Life is still good, still full of adventures and joy and growth and it is still pretty hard- just in different ways than it was the season before. It isn't the same as it was when marker on the wall, breeding Happy Meal toys and the high price of diapers were the big concerns. That was hard, too, but completely different from this kind of hard.
We do see amazing shows on Broadway when we want to, but not all of the time. We go to Central Park and eat food from a cart or a bodega because schlepping a loaded picnic basket on the subway is not how you start a good day.
We say things like "schlepp" and "bodega" and we know that you wait on line instead of in line because we are not savages.
It costs a fortune between parking and tolls to go to the temple and it takes over 2 hours to get into the city on a weekend night, so we are not on a first-name basis with the temple patrons by any means. My kids know when to cross against the light, how to negotiate with a street vendor, and to avoid Times Square in the summer unless we have visitors- and they know just what streets to enter it from so our guests are blown away and then we can get out of there quicker.
(Truth be told, I actually still like Times Square. You're not supposed to and I do sincerely hate almost every person who is there, but New York hate is a type of love.
You'd have to be there to understand.
So much has changed, and yet, here I am, back in my family room, typing away on a laptop in mismatched socks. I'm on another dang diet (look, I didn't swear!) feeling the desire to just write again. My lazy blogging grammar, scattered thoughts and jokes that are only funny to me seem to have stayed the same.
My writing now is less about the life I lead and more about the life I have already experienced and what it made me to think, how my thoughts have evolved as the outcome of consuming the whole bottle of "Drink Me" potion in Wonderland have unfolded -- like a proper old person.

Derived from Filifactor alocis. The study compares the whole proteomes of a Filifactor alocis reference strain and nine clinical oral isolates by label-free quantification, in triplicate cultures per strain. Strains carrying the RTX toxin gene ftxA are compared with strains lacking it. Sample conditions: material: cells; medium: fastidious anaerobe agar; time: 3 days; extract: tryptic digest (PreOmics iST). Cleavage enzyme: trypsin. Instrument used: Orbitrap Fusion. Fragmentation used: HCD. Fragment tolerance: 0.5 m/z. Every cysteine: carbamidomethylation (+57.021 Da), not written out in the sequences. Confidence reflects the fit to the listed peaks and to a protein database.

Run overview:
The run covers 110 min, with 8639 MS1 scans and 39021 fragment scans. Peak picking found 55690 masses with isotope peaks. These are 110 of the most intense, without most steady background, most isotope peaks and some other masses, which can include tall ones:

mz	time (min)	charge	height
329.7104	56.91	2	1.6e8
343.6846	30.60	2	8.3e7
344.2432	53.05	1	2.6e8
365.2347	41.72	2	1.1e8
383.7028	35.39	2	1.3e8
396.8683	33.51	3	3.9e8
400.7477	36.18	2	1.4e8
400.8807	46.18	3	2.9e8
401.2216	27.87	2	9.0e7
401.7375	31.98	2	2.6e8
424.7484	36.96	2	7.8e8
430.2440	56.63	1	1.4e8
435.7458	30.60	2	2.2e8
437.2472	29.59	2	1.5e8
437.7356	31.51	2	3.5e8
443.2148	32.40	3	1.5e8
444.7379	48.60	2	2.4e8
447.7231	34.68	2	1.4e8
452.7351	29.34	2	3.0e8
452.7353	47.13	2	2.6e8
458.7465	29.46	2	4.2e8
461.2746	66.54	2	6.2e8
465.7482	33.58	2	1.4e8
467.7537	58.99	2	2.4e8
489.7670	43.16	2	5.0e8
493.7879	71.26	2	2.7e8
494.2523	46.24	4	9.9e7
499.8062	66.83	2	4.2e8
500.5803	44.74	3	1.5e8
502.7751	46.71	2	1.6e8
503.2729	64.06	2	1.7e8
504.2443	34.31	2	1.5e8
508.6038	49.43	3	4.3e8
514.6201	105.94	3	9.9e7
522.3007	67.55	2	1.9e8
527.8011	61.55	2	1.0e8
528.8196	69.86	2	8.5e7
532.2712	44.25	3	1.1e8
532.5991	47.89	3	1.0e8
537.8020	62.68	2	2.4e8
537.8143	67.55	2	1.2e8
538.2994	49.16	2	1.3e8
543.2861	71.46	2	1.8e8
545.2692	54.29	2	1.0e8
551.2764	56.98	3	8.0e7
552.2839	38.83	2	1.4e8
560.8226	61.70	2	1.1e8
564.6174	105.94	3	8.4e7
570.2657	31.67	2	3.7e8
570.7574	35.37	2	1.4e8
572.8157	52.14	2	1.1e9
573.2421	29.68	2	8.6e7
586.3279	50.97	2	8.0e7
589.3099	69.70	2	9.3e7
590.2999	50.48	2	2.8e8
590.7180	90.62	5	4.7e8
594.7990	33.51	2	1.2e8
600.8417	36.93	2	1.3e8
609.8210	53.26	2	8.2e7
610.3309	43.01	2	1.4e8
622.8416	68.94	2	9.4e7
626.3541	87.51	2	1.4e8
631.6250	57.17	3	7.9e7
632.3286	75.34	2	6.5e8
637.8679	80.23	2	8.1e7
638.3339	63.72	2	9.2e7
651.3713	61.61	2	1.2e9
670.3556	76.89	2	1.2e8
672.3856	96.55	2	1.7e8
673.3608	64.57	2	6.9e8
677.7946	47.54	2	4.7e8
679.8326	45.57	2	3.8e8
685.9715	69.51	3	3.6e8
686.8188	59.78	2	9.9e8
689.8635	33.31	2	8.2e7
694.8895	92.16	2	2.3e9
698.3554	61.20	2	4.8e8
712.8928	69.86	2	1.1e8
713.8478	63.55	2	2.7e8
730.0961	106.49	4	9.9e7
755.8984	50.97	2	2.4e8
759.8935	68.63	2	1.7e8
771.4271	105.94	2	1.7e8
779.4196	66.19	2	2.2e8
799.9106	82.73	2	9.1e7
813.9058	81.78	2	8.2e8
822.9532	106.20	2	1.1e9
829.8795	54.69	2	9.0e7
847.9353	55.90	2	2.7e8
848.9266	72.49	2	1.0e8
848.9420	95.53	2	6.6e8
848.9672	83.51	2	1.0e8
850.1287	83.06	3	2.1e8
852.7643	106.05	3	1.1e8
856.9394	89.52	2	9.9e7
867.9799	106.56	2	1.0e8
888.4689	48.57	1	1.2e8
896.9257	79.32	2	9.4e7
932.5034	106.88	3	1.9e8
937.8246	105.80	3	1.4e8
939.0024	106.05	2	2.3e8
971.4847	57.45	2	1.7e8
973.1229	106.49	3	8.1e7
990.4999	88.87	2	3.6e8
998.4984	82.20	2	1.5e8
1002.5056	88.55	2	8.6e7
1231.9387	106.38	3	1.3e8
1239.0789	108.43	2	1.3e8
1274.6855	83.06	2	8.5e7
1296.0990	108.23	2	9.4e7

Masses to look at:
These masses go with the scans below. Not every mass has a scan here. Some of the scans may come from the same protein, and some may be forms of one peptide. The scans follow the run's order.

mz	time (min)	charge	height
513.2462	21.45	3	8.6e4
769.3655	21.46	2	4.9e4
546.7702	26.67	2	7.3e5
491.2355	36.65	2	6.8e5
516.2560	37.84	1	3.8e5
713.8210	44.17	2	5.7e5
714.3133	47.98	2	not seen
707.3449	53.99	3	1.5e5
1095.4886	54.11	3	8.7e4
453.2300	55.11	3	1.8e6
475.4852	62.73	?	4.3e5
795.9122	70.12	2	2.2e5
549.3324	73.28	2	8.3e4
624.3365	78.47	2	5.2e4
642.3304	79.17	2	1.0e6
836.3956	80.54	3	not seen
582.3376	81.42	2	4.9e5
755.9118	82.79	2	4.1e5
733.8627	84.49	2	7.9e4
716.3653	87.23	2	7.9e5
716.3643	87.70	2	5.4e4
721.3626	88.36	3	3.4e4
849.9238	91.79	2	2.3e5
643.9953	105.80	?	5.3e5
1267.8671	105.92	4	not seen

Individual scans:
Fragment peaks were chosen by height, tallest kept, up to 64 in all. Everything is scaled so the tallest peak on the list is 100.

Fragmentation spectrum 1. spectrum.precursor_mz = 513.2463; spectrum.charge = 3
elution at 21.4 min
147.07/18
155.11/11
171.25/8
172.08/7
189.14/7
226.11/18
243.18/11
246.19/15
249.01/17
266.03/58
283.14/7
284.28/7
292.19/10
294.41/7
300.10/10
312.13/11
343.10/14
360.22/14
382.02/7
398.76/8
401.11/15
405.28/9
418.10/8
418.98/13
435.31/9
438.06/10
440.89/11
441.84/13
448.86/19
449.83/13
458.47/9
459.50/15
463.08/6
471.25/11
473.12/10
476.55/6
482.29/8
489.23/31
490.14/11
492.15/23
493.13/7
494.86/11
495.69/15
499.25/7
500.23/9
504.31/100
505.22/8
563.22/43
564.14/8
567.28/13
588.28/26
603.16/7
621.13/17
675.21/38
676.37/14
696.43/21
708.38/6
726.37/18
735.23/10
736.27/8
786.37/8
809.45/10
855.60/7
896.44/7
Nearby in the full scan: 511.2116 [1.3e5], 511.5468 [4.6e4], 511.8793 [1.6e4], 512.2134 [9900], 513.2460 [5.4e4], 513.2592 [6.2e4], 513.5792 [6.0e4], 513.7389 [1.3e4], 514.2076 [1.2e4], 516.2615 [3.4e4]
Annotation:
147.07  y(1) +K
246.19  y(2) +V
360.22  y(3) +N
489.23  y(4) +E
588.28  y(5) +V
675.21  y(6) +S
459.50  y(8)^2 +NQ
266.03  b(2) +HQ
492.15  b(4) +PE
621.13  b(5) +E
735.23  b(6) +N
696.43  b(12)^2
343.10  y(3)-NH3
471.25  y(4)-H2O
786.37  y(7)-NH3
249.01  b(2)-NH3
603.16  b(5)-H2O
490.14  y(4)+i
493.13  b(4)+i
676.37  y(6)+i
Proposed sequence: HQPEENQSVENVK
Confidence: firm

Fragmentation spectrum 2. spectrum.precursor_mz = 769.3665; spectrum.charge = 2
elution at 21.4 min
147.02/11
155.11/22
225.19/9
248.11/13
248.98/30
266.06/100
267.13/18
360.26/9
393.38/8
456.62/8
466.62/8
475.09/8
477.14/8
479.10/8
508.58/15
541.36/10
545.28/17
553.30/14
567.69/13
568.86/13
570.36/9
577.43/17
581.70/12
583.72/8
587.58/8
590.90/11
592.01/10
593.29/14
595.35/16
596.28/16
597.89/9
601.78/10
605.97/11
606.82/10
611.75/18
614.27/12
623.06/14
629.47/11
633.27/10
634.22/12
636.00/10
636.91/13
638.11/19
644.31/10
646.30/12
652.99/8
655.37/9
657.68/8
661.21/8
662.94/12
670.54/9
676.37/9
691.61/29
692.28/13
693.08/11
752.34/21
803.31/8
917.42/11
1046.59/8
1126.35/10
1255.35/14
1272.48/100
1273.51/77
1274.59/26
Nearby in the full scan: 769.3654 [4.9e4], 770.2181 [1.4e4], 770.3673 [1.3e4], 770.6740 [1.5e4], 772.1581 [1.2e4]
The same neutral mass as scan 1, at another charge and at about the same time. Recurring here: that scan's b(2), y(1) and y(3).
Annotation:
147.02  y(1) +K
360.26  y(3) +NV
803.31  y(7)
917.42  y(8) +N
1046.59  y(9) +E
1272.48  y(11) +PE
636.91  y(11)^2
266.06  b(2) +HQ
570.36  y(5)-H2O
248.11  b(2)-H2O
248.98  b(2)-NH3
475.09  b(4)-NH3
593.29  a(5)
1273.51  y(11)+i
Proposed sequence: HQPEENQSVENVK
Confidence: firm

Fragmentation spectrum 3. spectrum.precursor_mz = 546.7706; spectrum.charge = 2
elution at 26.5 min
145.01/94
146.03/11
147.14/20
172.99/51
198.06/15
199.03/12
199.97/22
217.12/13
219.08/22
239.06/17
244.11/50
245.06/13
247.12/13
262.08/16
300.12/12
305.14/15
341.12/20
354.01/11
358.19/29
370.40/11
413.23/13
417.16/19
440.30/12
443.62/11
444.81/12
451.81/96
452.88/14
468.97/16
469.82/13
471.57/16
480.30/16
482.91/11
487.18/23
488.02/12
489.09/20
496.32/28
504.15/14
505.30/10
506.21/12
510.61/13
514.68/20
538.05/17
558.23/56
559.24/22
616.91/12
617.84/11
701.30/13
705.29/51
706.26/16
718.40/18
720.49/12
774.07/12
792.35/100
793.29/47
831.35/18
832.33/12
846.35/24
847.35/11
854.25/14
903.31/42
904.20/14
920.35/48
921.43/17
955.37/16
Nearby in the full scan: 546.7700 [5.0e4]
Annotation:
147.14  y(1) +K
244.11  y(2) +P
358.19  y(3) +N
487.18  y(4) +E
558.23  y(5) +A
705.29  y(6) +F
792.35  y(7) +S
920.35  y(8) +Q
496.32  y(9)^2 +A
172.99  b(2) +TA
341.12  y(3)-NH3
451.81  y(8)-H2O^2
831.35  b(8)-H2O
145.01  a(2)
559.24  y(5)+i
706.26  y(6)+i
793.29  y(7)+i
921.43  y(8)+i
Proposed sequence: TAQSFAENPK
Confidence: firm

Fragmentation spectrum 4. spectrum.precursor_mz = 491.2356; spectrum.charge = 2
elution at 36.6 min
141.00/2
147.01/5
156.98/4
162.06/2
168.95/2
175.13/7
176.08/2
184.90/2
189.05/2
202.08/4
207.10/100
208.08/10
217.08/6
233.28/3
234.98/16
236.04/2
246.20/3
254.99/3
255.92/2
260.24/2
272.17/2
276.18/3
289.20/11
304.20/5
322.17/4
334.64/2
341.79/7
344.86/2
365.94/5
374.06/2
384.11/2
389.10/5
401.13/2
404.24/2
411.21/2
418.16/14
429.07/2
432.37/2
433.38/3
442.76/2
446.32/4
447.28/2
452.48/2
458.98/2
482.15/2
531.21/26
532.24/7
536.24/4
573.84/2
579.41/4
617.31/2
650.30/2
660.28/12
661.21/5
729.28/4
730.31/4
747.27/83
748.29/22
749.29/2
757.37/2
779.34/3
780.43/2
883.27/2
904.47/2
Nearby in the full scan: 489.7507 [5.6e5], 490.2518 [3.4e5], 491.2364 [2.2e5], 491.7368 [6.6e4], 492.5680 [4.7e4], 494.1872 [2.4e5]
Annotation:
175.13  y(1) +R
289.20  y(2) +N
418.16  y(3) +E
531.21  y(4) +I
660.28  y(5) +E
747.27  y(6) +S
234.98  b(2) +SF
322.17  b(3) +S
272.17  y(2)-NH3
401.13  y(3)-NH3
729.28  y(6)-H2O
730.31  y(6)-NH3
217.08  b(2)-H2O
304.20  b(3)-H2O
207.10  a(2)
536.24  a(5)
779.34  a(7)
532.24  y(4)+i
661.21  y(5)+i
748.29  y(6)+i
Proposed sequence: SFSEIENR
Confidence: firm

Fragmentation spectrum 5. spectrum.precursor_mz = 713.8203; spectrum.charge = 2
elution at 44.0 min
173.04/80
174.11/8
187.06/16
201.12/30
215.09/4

And my stories are my stories.
Those who were with me at the time have their own stories about the same events.
I believe we have the experiences we need in life. Because everyone has different needs, we often go through something with other people and no matter how close you were at the time, you were different people with different destinies and your mind and soul took different things from those shared experiences. You left with the memories that contained the things you needed, someone else left with something else and both versions are 100% true.
My story will not be exactly the same as say my brother's story or my neighbor's story because they actually only had a shared setting, and other than that, everything else was actually quite different.
In geekspeak, The Lord of the Rings is an amazing story about 7 adventurers who set out together to destroy the Ring of Power. Frodo's story is not the same as the one Legolas told. It's not even the same as Sam's story, and they were together the entire time.
I might possibly have added that example just as an excuse to post a picture of on offended elf, because it's fabulous.
Aaaaanyway....that's my defense-mechanism disclaimer before I start writing my memories, having come from a home where remembering the layout of a room or the color of a shirt wrong made you a 'liar.' It was one of the things that was super broken in our home and hard to get over.
I run for the hills when I meet people who do that now, but sometimes, when I'm being my absolute worst self-- dang, I start doing it, too.
(It's always wrong and I'm always working on changing that, unlike my diet soda addiction.)
Maybe I will just write this one whack-o post and forget about this. Maybe I'll change my mind and decide I can't open the books of my past at all just yet.
It's not actually interesting, but as a person who loves genealogy, I find even the most mundane stories to be fascinating, with enough years between my ancestor and me.
So, I'm going to start again, but write about different things.
I'll also write about the same old things too.
The universe has waited entirely too long for a new Unique Thrift post, that's for sure.
It wasn't the cancer that got Patty in the end.